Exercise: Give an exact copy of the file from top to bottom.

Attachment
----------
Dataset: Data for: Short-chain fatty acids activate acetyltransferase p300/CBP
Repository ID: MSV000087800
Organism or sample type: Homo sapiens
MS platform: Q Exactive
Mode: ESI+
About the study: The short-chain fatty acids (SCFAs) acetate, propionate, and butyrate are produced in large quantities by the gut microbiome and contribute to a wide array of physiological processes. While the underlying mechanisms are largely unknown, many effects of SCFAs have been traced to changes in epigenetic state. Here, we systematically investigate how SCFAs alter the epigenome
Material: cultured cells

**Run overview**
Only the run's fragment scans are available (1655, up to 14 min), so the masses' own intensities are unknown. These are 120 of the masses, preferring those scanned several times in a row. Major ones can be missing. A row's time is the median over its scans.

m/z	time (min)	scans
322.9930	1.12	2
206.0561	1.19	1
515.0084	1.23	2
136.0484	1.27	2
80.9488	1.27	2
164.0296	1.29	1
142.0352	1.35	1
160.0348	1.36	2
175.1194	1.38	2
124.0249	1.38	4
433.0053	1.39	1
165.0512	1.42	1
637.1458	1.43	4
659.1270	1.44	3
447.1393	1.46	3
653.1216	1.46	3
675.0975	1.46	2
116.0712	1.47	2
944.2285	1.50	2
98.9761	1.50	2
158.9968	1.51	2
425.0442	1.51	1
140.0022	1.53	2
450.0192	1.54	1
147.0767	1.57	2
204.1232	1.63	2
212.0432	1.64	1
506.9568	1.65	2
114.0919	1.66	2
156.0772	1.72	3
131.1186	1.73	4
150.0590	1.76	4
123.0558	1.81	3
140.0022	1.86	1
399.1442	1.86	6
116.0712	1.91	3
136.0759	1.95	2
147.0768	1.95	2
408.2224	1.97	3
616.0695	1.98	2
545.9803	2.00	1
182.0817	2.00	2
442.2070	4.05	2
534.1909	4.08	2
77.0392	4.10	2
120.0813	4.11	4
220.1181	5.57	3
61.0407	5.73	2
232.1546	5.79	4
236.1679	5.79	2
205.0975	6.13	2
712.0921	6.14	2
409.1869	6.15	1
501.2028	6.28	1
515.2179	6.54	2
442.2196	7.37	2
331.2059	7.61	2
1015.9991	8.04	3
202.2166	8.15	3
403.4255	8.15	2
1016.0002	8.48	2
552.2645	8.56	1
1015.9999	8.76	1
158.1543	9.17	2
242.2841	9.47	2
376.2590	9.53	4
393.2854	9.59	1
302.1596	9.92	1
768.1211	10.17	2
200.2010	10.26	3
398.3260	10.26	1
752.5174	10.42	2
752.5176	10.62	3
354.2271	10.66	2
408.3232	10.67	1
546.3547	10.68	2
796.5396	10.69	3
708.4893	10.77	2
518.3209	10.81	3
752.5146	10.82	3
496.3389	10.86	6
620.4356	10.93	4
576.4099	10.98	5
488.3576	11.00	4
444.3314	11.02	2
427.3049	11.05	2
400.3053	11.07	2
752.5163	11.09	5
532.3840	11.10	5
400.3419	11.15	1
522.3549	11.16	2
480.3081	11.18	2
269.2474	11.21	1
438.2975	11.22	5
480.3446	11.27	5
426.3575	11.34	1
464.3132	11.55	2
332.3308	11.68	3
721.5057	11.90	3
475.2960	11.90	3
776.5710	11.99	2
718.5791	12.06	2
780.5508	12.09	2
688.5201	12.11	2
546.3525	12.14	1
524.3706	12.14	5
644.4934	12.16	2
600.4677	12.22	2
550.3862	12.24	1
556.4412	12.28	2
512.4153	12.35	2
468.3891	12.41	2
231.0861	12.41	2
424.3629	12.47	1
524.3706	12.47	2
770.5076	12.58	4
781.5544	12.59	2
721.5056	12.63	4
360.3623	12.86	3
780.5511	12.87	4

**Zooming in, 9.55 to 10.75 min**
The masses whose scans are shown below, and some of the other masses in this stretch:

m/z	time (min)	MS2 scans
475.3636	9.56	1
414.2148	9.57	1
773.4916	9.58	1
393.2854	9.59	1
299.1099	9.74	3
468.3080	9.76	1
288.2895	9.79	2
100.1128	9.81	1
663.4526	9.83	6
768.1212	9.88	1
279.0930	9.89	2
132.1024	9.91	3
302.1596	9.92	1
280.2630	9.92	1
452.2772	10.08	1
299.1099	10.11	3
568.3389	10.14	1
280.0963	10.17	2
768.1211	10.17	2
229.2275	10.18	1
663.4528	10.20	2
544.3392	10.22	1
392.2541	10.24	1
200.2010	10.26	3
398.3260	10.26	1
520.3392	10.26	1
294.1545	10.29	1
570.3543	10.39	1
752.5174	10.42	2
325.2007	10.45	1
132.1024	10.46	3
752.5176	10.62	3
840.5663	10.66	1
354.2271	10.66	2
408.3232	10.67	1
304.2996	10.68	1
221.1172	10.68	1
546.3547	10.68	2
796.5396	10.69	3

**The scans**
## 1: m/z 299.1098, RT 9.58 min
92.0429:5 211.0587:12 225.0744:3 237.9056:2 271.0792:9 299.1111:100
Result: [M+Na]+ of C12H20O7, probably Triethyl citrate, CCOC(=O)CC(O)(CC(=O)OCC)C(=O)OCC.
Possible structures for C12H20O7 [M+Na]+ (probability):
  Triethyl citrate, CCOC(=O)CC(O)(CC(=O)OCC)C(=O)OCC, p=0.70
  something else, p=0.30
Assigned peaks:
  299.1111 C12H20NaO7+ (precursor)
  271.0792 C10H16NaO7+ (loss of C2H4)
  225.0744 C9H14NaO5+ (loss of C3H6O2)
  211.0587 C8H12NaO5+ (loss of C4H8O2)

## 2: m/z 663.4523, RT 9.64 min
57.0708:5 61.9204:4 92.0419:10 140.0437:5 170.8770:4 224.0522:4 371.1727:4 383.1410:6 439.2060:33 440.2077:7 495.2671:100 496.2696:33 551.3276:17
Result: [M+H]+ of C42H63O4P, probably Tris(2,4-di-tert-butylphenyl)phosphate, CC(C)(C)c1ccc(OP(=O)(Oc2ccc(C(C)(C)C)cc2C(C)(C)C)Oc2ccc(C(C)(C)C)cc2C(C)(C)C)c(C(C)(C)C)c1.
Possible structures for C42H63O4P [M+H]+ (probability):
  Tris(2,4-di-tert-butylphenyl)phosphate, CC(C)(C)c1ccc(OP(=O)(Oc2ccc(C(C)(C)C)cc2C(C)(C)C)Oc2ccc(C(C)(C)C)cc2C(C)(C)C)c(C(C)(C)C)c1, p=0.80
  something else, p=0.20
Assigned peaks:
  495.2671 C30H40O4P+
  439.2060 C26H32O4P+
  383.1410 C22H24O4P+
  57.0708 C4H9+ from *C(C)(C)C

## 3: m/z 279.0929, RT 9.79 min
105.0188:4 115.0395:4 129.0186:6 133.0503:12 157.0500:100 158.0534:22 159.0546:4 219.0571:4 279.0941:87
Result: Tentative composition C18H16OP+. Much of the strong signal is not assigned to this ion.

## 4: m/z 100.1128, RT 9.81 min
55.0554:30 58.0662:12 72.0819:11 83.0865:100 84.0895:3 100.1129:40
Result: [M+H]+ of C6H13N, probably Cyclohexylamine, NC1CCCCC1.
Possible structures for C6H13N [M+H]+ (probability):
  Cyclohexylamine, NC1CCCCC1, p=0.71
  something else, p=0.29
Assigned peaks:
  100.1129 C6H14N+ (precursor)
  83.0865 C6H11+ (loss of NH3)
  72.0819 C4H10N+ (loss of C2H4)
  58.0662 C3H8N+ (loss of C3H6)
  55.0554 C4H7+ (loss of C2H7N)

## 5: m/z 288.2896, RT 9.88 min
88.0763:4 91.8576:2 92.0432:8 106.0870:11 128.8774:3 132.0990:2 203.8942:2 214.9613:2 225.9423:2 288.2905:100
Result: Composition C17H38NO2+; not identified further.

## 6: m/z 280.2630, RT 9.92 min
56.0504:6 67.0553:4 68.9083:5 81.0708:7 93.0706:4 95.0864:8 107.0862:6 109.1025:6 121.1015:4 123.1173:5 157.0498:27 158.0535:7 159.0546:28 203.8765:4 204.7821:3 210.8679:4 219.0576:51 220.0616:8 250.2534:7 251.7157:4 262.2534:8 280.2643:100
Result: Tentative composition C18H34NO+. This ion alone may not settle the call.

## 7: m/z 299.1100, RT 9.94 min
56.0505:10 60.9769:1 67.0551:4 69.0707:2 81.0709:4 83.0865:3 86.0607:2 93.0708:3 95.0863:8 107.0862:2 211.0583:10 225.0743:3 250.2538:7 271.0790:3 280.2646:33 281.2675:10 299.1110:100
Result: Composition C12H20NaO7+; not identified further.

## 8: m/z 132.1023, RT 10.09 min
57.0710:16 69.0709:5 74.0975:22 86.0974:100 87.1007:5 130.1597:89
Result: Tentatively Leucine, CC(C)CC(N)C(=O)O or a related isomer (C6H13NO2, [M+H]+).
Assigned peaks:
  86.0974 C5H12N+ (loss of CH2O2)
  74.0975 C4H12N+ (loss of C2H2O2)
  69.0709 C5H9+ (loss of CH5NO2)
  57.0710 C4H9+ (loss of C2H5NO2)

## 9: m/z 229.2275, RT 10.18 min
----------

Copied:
Dataset: Data for: Short-chain fatty acids activate acetyltransferase p300/CBP
Repository ID: MSV000087800
Organism or sample type: Homo sapiens
MS platform: Q Exactive
Mode: ESI+
About the study: The short-chain fatty acids (SCFAs) acetate, propionate, and butyrate are produced in large quantities by the gut microbiome and contribute to a wide array of physiological processes. While the underlying mechanisms are largely unknown, many effects of SCFAs have been traced to changes in epigenetic state. Here, we systematically investigate how SCFAs alter the epigenome
Material: cultured cells

**Run overview**
Only the run's fragment scans are available (1655, up to 14 min), so the masses' own intensities are unknown. These are 120 of the masses, preferring those scanned several times in a row. Major ones can be missing. A row's time is the median over its scans.

m/z	time (min)	scans
322.9930	1.12	2
206.0561	1.19	1
515.0084	1.23	2
136.0484	1.27	2
80.9488	1.27	2
164.0296	1.29	1
142.0352	1.35	1
160.0348	1.36	2
175.1194	1.38	2
124.0249	1.38	4
433.0053	1.39	1
165.0512	1.42	1
637.1458	1.43	4
659.1270	1.44	3
447.1393	1.46	3
653.1216	1.46	3
675.0975	1.46	2
116.0712	1.47	2
944.2285	1.50	2
98.9761	1.50	2
158.9968	1.51	2
425.0442	1.51	1
140.0022	1.53	2
450.0192	1.54	1
147.0767	1.57	2
204.1232	1.63	2
212.0432	1.64	1
506.9568	1.65	2
114.0919	1.66	2
156.0772	1.72	3
131.1186	1.73	4
150.0590	1.76	4
123.0558	1.81	3
140.0022	1.86	1
399.1442	1.86	6
116.0712	1.91	3
136.0759	1.95	2
147.0768	1.95	2
408.2224	1.97	3
616.0695	1.98	2
545.9803	2.00	1
182.0817	2.00	2
442.2070	4.05	2
534.1909	4.08	2
77.0392	4.10	2
120.0813	4.11	4
220.1181	5.57	3
61.0407	5.73	2
232.1546	5.79	4
236.1679	5.79	2
205.0975	6.13	2
712.0921	6.14	2
409.1869	6.15	1
501.2028	6.28	1
515.2179	6.54	2
442.2196	7.37	2
331.2059	7.61	2
1015.9991	8.04	3
202.2166	8.15	3
403.4255	8.15	2
1016.0002	8.48	2
552.2645	8.56	1
1015.9999	8.76	1
158.1543	9.17	2
242.2841	9.47	2
376.2590	9.53	4
393.2854	9.59	1
302.1596	9.92	1
768.1211	10.17	2
200.2010	10.26	3
398.3260	10.26	1
752.5174	10.42	2
752.5176	10.62	3
354.2271	10.66	2
408.3232	10.67	1
546.3547	10.68	2
796.5396	10.69	3
708.4893	10.77	2
518.3209	10.81	3
752.5146	10.82	3
496.3389	10.86	6
620.4356	10.93	4
576.4099	10.98	5
488.3576	11.00	4
444.3314	11.02	2
427.3049	11.05	2
400.3053	11.07	2
752.5163	11.09	5
532.3840	11.10	5
400.3419	11.15	1
522.3549	11.16	2
480.3081	11.18	2
269.2474	11.21	1
438.2975	11.22	5
480.3446	11.27	5
426.3575	11.34	1
464.3132	11.55	2
332.3308	11.68	3
721.5057	11.90	3
475.2960	11.90	3
776.5710	11.99	2
718.5791	12.06	2
780.5508	12.09	2
688.5201	12.11	2
546.3525	12.14	1
524.3706	12.14	5
644.4934	12.16	2
600.4677	12.22	2
550.3862	12.24	1
556.4412	12.28	2
512.4153	12.35	2
468.3891	12.41	2
231.0861	12.41	2
424.3629	12.47	1
524.3706	12.47	2
770.5076	12.58	4
781.5544	12.59	2
721.5056	12.63	4
360.3623	12.86	3
780.5511	12.87	4

**Zooming in, 9.55 to 10.75 min**
The masses whose scans are shown below, and some of the other masses in this stretch:

m/z	time (min)	MS2 scans
475.3636	9.56	1
414.2148	9.57	1
773.4916	9.58	1
393.2854	9.59	1
299.1099	9.74	3
468.3080	9.76	1
288.2895	9.79	2
100.1128	9.81	1
663.4526	9.83	6
768.1212	9.88	1
279.0930	9.89	2
132.1024	9.91	3
302.1596	9.92	1
280.2630	9.92	1
452.2772	10.08	1
299.1099	10.11	3
568.3389	10.14	1
280.0963	10.17	2
768.1211	10.17	2
229.2275	10.18	1
663.4528	10.20	2
544.3392	10.22	1
392.2541	10.24	1
200.2010	10.26	3
398.3260	10.26	1
520.3392	10.26	1
294.1545	10.29	1
570.3543	10.39	1
752.5174	10.42	2
325.2007	10.45	1
132.1024	10.46	3
752.5176	10.62	3
840.5663	10.66	1
354.2271	10.66	2
408.3232	10.67	1
304.2996	10.68	1
221.1172	10.68	1
546.3547	10.68	2
796.5396	10.69	3

**The scans**
## 1: m/z 299.1098, RT 9.58 min
92.0429:5 211.0587:12 225.0744:3 237.9056:2 271.0792:9 299.1111:100
Result: [M+Na]+ of C12H20O7, probably Triethyl citrate, CCOC(=O)CC(O)(CC(=O)OCC)C(=O)OCC.
Possible structures for C12H20O7 [M+Na]+ (probability):
  Triethyl citrate, CCOC(=O)CC(O)(CC(=O)OCC)C(=O)OCC, p=0.70
  something else, p=0.30
Assigned peaks:
  299.1111 C12H20NaO7+ (precursor)
  271.0792 C10H16NaO7+ (loss of C2H4)
  225.0744 C9H14NaO5+ (loss of C3H6O2)
  211.0587 C8H12NaO5+ (loss of C4H8O2)

## 2: m/z 663.4523, RT 9.64 min
57.0708:5 61.9204:4 92.0419:10 140.0437:5 170.8770:4 224.0522:4 371.1727:4 383.1410:6 439.2060:33 440.2077:7 495.2671:100 496.2696:33 551.3276:17
Result: [M+H]+ of C42H63O4P, probably Tris(2,4-di-tert-butylphenyl)phosphate, CC(C)(C)c1ccc(OP(=O)(Oc2ccc(C(C)(C)C)cc2C(C)(C)C)Oc2ccc(C(C)(C)C)cc2C(C)(C)C)c(C(C)(C)C)c1.
Possible structures for C42H63O4P [M+H]+ (probability):
  Tris(2,4-di-tert-butylphenyl)phosphate, CC(C)(C)c1ccc(OP(=O)(Oc2ccc(C(C)(C)C)cc2C(C)(C)C)Oc2ccc(C(C)(C)C)cc2C(C)(C)C)c(C(C)(C)C)c1, p=0.80
  something else, p=0.20
Assigned peaks:
  495.2671 C30H40O4P+
  439.2060 C26H32O4P+
  383.1410 C22H24O4P+
  57.0708 C4H9+ from *C(C)(C)C

## 3: m/z 279.0929, RT 9.79 min
105.0188:4 115.0395:4 129.0186:6 133.0503:12 157.0500:100 158.0534:22 159.0546:4 219.0571:4 279.0941:87
Result: Tentative composition C18H16OP+. Much of the strong signal is not assigned to this ion.

## 4: m/z 100.1128, RT 9.81 min
55.0554:30 58.0662:12 72.0819:11 83.0865:100 84.0895:3 100.1129:40
Result: [M+H]+ of C6H13N, probably Cyclohexylamine, NC1CCCCC1.
Possible structures for C6H13N [M+H]+ (probability):
  Cyclohexylamine, NC1CCCCC1, p=0.71
  something else, p=0.29
Assigned peaks:
  100.1129 C6H14N+ (precursor)
  83.0865 C6H11+ (loss of NH3)
  72.0819 C4H10N+ (loss of C2H4)
  58.0662 C3H8N+ (loss of C3H6)
  55.0554 C4H7+ (loss of C2H7N)

## 5: m/z 288.2896, RT 9.88 min
88.0763:4 91.8576:2 92.0432:8 106.0870:11 128.8774:3 132.0990:2 203.8942:2 214.9613:2 225.9423:2 288.2905:100
Result: Composition C17H38NO2+; not identified further.

## 6: m/z 280.2630, RT 9.92 min
56.0504:6 67.0553:4 68.9083:5 81.0708:7 93.0706:4 95.0864:8 107.0862:6 109.1025:6 121.1015:4 123.1173:5 157.0498:27 158.0535:7 159.0546:28 203.8765:4 204.7821:3 210.8679:4 219.0576:51 220.0616:8 250.2534:7 251.7157:4 262.2534:8 280.2643:100
Result: Tentative composition C18H34NO+. This ion alone may not settle the call.

## 7: m/z 299.1100, RT 9.94 min
56.0505:10 60.9769:1 67.0551:4 69.0707:2 81.0709:4 83.0865:3 86.0607:2 93.0708:3 95.0863:8 107.0862:2 211.0583:10 225.0743:3 250.2538:7 271.0790:3 280.2646:33 281.2675:10 299.1110:100
Result: Composition C12H20NaO7+; not identified further.

## 8: m/z 132.1023, RT 10.09 min
57.0710:16 69.0709:5 74.0975:22 86.0974:100 87.1007:5 130.1597:89
Result: Tentatively Leucine, CC(C)CC(N)C(=O)O or a related isomer (C6H13NO2, [M+H]+).
Assigned peaks:
  86.0974 C5H12N+ (loss of CH2O2)
  74.0975 C4H12N+ (loss of C2H2O2)
  69.0709 C5H9+ (loss of CH5NO2)
  57.0710 C4H9+ (loss of C2H5NO2)

## 9: m/z 229.2275, RT 10.18 min